3. Antimicrobial Use In 3D Printing

Personalized medicine has always been cited as the future of healthcare, and the use of 3D printing technologies is making it happen today. And while these technologies provide, at times, better treatment options, these “parts” are not exempt from contributing to dangerous infections.

The use of antimicrobials within the printing materials is on the rise. Whether they are compacted into the surface or blended into the materials, antimicrobials are playing a larger role in ensuring that these customized components do not become gateways for harmful bacteria.

4. Reevaluating the Safety of Reusable Devices

With the high-profile outbreak of healthcare-associated infections (HAIs, also called hospital-acquired infections) linked to endoscopes, and studies showing the presence of HPV on “disinfected” ultrasound wands, healthcare organizations are taking a much closer look at the safety of reusable devices. Testing for the presence of bacteria on reusable devices takes time, and with no instant-feedback options available, a time lag like this is simply unrealistic for healthcare.

With the rise of increasingly deadly strains of bacteria, the use of embedded antimicrobials is being seriously considered for reusable devices – not just in hospitals, but also in doctors’ offices, clinics, and all healthcare settings.

5. Protection Of All Surfaces, Not Just Devices

The use of embedded antimicrobials in medical devices – especially those that are known conduits of infections (catheters, endotracheal tubes, etc.) – has increased in popularity. But the healthcare industry still has a long way to go in terms of protecting all critical surfaces: things like workstations, bed rails, doorknobs, tables, and even ductwork for air conditioning.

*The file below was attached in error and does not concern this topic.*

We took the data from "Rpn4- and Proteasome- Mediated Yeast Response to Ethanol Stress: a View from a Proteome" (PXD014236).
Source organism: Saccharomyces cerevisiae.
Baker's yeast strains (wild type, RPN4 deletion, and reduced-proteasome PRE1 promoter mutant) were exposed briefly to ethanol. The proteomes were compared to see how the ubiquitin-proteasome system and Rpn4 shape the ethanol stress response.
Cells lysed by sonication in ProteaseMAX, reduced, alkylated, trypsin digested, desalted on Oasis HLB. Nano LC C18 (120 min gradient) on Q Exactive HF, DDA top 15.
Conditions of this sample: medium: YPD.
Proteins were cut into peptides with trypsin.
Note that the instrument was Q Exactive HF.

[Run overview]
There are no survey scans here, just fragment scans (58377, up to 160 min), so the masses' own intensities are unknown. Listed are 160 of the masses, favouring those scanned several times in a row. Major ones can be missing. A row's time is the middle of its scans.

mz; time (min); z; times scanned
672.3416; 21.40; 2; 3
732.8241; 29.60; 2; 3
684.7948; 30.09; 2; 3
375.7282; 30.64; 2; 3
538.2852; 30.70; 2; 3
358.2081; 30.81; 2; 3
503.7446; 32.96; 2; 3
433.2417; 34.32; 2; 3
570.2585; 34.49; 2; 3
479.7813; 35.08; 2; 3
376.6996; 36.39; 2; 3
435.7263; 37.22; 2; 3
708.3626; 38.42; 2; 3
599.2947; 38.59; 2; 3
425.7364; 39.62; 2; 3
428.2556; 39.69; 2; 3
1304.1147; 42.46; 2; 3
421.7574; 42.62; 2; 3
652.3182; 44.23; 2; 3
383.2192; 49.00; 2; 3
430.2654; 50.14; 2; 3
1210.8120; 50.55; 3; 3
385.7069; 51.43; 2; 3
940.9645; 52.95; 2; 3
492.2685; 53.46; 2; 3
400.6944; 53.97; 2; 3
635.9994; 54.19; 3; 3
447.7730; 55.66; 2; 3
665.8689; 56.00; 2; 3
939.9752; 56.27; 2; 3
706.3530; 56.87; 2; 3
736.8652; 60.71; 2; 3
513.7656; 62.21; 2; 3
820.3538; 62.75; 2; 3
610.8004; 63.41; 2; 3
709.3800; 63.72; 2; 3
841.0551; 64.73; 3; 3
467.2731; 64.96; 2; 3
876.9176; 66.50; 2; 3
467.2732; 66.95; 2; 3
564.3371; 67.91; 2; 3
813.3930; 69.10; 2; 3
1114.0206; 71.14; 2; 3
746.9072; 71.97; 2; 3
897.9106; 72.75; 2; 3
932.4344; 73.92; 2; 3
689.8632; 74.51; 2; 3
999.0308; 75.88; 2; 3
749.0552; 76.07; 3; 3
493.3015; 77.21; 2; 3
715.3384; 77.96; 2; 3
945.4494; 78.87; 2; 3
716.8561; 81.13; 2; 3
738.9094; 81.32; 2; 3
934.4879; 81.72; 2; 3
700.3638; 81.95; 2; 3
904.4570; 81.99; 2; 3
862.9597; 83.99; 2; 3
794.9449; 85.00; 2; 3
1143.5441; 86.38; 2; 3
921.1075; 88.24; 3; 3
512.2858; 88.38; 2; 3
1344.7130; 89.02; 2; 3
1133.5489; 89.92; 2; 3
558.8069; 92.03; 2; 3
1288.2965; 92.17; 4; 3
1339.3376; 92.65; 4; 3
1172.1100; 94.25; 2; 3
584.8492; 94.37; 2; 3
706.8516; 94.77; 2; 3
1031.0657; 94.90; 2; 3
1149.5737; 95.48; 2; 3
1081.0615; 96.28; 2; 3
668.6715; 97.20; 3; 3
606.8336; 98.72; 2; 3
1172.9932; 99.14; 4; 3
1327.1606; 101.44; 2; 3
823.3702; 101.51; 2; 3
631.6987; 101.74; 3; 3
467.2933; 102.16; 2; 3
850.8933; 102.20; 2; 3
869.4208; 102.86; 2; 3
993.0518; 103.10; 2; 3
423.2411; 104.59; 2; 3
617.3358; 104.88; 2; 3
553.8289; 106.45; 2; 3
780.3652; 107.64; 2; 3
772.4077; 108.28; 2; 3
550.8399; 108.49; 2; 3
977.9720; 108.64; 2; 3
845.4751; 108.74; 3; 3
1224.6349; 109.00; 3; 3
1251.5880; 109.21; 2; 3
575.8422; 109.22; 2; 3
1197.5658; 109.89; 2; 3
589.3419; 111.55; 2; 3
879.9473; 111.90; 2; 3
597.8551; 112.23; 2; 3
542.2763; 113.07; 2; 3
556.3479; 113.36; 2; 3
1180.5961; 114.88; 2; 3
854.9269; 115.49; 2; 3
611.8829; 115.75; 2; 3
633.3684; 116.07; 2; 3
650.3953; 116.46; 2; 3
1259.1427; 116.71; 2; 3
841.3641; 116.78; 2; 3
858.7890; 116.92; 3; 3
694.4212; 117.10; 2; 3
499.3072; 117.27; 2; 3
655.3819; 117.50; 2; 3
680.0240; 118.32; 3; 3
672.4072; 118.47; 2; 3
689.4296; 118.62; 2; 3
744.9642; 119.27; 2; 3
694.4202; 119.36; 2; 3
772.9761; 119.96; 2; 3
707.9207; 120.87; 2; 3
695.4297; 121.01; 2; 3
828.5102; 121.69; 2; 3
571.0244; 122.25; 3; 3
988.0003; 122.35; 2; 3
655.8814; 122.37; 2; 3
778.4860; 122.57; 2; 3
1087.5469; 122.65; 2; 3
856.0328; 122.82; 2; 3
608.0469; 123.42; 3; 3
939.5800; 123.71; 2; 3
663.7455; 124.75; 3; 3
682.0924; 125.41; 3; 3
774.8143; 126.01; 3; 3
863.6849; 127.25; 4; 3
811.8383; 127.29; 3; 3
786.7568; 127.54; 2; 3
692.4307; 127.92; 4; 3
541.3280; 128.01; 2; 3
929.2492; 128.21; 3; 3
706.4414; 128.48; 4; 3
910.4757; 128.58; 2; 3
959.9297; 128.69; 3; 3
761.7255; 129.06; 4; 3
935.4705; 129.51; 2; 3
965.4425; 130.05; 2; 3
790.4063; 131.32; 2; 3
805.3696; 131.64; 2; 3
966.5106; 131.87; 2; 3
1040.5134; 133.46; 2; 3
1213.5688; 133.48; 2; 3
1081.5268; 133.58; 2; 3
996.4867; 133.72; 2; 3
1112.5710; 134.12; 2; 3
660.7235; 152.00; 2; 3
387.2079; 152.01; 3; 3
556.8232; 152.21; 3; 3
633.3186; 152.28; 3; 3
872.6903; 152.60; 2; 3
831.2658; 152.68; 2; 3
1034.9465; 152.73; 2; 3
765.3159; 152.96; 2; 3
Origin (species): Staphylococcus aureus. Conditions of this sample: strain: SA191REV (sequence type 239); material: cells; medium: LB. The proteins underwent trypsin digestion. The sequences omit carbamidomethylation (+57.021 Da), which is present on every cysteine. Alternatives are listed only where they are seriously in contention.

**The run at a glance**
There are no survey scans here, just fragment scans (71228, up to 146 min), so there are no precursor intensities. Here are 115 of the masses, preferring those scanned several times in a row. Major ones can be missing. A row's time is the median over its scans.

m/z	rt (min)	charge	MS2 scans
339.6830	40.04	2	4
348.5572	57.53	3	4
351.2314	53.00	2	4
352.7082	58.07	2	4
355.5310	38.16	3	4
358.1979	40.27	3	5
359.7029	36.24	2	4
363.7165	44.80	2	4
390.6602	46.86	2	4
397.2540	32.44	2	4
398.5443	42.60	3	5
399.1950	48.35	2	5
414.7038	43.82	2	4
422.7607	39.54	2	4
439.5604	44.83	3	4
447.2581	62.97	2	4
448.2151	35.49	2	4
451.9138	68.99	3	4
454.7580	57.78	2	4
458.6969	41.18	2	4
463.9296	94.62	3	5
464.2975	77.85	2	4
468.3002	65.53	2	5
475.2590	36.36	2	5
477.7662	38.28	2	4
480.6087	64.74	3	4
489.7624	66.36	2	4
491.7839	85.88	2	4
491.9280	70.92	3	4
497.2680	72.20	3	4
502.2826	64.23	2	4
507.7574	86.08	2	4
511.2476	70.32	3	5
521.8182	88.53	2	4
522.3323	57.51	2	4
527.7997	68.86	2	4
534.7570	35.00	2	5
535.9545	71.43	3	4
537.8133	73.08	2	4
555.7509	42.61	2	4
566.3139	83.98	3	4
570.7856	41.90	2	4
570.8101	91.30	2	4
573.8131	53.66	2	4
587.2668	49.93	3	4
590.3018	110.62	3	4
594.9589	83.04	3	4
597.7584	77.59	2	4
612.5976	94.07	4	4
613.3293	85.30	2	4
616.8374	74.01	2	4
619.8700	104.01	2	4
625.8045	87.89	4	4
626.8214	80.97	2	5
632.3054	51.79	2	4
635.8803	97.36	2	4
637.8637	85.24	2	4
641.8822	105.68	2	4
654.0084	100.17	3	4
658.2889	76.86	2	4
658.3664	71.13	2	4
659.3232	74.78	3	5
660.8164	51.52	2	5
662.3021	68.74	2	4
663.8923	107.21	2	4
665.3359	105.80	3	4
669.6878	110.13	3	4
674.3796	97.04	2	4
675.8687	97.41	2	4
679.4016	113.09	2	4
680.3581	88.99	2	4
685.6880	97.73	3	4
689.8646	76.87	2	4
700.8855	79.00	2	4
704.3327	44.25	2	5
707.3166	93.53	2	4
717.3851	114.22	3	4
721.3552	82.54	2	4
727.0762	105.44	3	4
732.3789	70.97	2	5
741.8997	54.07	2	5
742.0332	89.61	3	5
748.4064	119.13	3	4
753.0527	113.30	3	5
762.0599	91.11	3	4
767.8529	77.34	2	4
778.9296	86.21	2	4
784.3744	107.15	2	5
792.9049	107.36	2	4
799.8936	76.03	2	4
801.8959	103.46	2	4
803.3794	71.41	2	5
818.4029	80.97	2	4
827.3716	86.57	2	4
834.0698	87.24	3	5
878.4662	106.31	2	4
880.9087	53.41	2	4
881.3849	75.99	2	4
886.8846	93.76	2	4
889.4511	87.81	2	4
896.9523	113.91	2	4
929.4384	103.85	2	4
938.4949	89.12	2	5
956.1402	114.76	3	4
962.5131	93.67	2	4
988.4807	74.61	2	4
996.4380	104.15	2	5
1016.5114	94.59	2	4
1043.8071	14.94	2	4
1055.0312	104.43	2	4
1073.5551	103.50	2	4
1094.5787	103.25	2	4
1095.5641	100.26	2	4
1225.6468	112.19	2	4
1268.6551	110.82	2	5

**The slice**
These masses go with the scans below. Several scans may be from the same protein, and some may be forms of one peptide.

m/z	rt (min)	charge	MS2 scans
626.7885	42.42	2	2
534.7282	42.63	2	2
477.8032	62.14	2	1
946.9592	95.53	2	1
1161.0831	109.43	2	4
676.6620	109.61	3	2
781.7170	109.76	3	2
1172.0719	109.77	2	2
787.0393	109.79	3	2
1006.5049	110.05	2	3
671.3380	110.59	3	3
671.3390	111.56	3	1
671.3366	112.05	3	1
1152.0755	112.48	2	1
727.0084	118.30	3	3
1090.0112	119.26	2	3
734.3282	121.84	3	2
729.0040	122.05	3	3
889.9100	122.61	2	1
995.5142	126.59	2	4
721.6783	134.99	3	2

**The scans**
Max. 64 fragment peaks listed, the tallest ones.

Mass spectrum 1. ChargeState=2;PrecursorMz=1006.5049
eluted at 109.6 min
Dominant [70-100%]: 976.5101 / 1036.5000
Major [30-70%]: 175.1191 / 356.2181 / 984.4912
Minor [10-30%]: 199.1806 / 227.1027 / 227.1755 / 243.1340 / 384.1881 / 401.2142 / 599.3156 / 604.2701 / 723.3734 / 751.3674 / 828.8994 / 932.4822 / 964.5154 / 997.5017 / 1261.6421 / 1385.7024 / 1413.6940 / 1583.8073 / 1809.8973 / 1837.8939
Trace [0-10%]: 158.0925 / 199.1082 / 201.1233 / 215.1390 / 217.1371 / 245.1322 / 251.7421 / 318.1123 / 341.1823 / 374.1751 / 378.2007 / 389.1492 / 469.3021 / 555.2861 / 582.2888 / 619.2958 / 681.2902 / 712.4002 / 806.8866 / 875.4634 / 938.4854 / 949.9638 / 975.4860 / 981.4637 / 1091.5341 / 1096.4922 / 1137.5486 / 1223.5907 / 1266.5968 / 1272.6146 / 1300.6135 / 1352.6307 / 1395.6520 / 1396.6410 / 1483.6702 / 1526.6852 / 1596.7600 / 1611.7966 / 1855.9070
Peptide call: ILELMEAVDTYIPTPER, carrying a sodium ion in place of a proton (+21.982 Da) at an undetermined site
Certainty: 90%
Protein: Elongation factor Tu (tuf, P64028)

In addition to medical devices, it’s been found that the environment can act as a source of contamination. This is due to the manual nature and general human error associated with standard disinfection, as well as (at times) undertrained environmental services firms that often experience high turnover rates.

This year, the incorporation of antimicrobial surfaces in patient rooms, operating rooms, and all other high-traffic locations in the healthcare setting is becoming increasingly common as an additional layer of infection prevention. However, some healthcare providers are proceeding cautiously with antimicrobial surfaces, and rightfully so. They want to see clinical data associated with the antimicrobial technology before they accept them into their facilities.   

About The Author

Lise Moloney is director of business development for the healthcare division of Sciessent, with whom she also has served as a medical device and biotechnology consultant. Moloney possesses a degree in chemical engineering from the University of Connecticut and has industry experience with combination devices, clinical advisory boards, pre-clinical studies, technical collaboration and regulatory submissions.